On the other hand 13th Amendment to the constitution introducing non-party, neutral caretaker government in place of interim political government after the dissolution of parliament has turned constitutional weak president into constitutional strong president. With such rise and fall of the powers and functions, his power to use Article 106 has been reversed by the insertion of clause 58B (2) ----- the Non-Party Caretaker Government shall be collectively responsible to the President, and 58D (1) ---- the Non-Party Caretaker Government shall discharge its functions as an interim government and as such carry on the routine functions of such government .......... and, except in the case of necessity for the discharge of such functions it shall not make any policy decisions. Thus Article 48 (3) automatically becomes inoperative meaning that the president now may use article 106 whenever he feels so in the context of national necessity and importance. This period may be called phase three as well.

This is, pursuant to the Article 58C(2), also truly applicable even during the tenure of the party-run caretaker government for fifty days after the dissolution of parliament; further because of the instant operation of the article 58B (2) after the dissolution of parliament, President shall not be so bound by the advice of the Prime Minister to apply article 106, if need arised. The period may be marked as Phase two: because this period exists in between phase one and phase three fundamentally.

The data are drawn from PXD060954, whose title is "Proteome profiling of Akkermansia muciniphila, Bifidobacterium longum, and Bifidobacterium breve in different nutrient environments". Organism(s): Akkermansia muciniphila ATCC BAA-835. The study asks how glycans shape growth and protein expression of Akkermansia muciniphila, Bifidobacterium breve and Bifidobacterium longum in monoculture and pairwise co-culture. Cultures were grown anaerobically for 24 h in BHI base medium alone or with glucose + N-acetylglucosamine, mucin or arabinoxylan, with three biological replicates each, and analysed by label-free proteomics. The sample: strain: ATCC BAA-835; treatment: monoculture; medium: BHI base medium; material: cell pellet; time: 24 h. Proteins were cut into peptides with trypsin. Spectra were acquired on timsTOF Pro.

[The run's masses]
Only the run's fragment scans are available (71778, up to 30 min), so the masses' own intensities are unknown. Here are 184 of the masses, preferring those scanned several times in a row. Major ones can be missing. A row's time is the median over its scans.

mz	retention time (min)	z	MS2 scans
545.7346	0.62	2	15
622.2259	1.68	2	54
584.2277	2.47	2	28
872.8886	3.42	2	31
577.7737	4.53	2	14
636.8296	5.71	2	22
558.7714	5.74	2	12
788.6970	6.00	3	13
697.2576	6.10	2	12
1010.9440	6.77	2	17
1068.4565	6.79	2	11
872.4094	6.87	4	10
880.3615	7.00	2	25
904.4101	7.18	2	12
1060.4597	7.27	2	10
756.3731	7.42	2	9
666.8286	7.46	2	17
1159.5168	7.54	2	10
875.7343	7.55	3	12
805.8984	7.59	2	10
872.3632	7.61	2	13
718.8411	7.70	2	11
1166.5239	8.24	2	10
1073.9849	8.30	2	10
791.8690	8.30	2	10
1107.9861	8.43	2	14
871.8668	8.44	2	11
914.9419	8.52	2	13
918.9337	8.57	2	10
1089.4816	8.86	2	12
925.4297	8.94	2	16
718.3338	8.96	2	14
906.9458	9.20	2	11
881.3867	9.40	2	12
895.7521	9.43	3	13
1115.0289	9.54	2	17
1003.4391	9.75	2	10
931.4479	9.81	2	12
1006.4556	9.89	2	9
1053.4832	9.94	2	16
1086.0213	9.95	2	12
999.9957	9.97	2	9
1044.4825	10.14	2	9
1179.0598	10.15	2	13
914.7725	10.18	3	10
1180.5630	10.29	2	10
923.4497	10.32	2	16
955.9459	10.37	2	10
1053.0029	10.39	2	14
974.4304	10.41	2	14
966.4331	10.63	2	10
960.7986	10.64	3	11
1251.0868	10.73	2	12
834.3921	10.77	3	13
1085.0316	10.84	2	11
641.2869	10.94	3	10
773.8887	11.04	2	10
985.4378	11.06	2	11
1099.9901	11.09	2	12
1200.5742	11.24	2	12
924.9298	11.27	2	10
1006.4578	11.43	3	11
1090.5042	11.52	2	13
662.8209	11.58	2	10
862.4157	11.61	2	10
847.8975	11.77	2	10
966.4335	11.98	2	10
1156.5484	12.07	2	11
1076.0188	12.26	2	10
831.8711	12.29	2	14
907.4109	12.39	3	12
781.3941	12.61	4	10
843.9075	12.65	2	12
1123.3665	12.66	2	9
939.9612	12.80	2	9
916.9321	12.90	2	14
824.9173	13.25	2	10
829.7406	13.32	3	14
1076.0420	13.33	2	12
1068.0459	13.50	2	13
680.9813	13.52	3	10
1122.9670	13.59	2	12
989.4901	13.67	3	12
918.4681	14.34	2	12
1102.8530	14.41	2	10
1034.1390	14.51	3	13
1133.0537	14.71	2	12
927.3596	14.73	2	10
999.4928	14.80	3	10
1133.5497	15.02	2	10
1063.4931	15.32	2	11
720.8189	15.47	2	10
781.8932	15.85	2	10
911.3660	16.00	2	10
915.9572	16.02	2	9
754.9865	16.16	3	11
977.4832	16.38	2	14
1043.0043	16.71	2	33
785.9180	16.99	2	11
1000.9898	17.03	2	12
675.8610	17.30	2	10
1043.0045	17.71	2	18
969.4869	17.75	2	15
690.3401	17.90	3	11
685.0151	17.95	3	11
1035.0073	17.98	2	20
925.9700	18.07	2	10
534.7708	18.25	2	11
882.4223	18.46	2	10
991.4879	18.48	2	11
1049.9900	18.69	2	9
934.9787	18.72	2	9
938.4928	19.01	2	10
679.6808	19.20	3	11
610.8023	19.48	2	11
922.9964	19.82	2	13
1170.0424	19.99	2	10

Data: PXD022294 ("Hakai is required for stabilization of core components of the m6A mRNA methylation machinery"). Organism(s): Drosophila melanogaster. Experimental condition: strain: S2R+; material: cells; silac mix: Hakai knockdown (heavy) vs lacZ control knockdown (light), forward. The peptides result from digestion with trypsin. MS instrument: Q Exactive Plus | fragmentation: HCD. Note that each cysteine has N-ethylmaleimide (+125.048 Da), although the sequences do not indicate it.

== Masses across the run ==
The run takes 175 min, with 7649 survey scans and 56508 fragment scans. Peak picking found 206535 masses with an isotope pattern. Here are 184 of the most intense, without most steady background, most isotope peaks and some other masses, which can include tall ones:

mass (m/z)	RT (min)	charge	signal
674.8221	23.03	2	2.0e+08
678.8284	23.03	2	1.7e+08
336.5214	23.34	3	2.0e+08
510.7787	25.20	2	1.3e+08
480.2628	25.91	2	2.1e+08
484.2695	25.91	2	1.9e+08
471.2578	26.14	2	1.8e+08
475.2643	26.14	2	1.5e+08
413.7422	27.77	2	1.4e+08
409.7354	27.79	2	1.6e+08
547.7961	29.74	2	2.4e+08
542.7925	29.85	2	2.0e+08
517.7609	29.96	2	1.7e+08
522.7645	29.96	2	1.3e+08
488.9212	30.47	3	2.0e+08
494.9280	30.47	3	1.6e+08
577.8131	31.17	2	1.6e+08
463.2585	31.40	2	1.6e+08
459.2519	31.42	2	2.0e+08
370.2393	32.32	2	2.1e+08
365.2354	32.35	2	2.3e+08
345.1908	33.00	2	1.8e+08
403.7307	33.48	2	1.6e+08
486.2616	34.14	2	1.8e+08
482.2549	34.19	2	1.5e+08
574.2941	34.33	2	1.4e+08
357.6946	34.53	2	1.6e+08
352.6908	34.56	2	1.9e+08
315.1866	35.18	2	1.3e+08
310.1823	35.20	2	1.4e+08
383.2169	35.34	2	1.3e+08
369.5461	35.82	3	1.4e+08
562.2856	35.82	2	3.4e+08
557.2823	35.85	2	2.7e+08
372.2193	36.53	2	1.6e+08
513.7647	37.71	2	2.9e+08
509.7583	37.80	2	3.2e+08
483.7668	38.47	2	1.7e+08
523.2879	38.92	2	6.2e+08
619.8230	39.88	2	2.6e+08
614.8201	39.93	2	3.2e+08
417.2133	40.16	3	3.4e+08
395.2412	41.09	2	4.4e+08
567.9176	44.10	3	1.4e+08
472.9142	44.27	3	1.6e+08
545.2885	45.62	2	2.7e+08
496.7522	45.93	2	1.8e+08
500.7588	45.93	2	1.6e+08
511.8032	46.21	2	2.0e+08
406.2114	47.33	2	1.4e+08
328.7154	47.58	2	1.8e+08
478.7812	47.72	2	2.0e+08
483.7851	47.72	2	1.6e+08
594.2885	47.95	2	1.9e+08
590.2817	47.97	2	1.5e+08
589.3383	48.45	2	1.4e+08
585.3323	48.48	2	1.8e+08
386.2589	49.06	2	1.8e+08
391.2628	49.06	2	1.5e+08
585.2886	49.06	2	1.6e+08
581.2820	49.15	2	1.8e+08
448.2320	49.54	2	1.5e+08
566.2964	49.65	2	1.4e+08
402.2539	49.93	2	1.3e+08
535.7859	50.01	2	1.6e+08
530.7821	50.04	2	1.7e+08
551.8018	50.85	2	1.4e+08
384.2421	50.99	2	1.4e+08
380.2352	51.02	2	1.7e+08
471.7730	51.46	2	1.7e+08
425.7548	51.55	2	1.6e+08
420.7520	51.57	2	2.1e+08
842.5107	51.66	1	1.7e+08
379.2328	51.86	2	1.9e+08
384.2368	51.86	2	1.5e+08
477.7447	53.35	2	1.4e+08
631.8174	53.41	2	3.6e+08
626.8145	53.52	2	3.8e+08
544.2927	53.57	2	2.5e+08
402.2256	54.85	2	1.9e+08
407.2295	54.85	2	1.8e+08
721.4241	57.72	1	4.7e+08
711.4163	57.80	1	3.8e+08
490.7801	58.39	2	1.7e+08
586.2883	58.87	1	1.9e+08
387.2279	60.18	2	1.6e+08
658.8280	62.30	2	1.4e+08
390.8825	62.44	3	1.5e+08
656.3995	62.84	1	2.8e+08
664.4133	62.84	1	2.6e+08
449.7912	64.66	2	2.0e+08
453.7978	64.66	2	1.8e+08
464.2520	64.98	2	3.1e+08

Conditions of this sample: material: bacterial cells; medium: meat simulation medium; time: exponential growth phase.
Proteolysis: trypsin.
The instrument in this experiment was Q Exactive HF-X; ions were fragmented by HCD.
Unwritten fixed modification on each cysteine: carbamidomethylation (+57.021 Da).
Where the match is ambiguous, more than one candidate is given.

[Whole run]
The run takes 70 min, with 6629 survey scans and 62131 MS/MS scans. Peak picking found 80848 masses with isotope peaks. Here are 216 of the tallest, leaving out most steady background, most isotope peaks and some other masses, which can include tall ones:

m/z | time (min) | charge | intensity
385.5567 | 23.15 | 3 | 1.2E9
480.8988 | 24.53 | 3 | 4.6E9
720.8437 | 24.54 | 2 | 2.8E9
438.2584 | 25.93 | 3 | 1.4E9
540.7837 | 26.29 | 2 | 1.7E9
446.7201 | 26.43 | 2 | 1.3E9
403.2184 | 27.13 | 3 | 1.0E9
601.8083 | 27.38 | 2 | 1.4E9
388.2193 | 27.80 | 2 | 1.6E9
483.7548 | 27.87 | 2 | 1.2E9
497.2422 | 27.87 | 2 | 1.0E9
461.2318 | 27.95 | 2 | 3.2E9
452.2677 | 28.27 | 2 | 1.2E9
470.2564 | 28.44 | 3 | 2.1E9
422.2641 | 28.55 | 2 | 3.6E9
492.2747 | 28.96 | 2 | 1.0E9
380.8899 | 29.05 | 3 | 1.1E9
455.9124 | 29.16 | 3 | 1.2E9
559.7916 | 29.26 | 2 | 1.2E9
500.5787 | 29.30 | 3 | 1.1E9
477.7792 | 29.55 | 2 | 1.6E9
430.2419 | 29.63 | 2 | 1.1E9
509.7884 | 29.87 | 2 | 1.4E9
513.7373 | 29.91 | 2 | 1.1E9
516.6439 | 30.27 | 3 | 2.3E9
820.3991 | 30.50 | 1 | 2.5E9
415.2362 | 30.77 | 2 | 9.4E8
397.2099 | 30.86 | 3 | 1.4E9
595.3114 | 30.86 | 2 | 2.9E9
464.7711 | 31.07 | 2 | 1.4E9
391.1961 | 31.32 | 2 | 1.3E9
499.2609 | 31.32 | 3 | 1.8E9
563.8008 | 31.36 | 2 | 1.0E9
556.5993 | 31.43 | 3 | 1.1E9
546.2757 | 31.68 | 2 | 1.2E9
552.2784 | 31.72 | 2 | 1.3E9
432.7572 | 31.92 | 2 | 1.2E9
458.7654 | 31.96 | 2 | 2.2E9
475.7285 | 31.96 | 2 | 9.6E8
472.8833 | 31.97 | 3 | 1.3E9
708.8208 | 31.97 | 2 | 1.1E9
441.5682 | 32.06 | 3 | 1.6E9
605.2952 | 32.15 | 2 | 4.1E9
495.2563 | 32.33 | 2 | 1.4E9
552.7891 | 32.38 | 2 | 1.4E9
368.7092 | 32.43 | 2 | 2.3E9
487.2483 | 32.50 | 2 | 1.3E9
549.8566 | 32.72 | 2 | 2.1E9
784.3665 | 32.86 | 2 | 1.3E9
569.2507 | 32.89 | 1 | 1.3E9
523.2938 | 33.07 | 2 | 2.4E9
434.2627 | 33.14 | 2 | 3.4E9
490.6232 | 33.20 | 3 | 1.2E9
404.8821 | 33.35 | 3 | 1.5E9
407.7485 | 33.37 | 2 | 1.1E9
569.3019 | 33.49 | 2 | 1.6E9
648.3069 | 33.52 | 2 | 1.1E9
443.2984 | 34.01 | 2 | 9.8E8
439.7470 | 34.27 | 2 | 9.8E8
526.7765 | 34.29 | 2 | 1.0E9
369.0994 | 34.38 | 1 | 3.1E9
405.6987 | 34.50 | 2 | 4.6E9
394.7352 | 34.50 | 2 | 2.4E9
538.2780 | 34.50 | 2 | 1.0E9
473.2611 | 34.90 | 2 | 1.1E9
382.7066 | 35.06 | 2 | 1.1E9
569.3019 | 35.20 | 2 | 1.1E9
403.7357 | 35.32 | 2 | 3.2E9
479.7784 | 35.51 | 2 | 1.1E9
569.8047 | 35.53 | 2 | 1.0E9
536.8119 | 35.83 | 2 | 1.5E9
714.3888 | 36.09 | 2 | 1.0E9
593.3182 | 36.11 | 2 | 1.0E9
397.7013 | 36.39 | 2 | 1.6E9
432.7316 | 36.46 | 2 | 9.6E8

After the dissolution of the 8th parliament on October 27, 2006, President professor Dr Iajuddin, by virtue of the constitutional provisions, could have used article 106 to seek advisory opinion of the Supreme Court to settle the opposing approaches to the interpretations of article 58C (3) and (4) and 58C (7) (b) in particular. Instead, after assuming the office of the Chief Adviser, he in a live broadcast said to the nation that he had taken advice from the Attorney General on the constitutional interpretations of those articles. Why President Professor Iajuddin avoided article 106 when it was of most necessity not only for him but also for the nation, is not clear at all. By setting aside article 106 he has, in fact, kept the interpretations finally unresolved: in future this may be a big problem for the next President while deciding the constitutional choice for the office of the CTG: because the opinion of the Attorney General is not the final one as he is representing the government only; such interpretation leaves enough scope to raise the issue before the Supreme Court either by the President at the time of the appointment of Chief Adviser to the next CTG under article 106 or by any citizen of Bangladesh.

Therefore President's use of article 106 in three phases/ perspectives is very much fortified constitutionally and the President shall feel more relaxed and free to apply such article in phase two and three; any sort of debates on or ambiguities of such use of power may simply be waste of time and energy. Let our political leaders, lawmakers, constitutional experts including intelligentsia of various shades of opinions pragmatically and constitutionally, not mere politically, realise this truth.

The author is former international, publicity & publications secretary of Jatiya Party and faculty member of Newcastle law academy.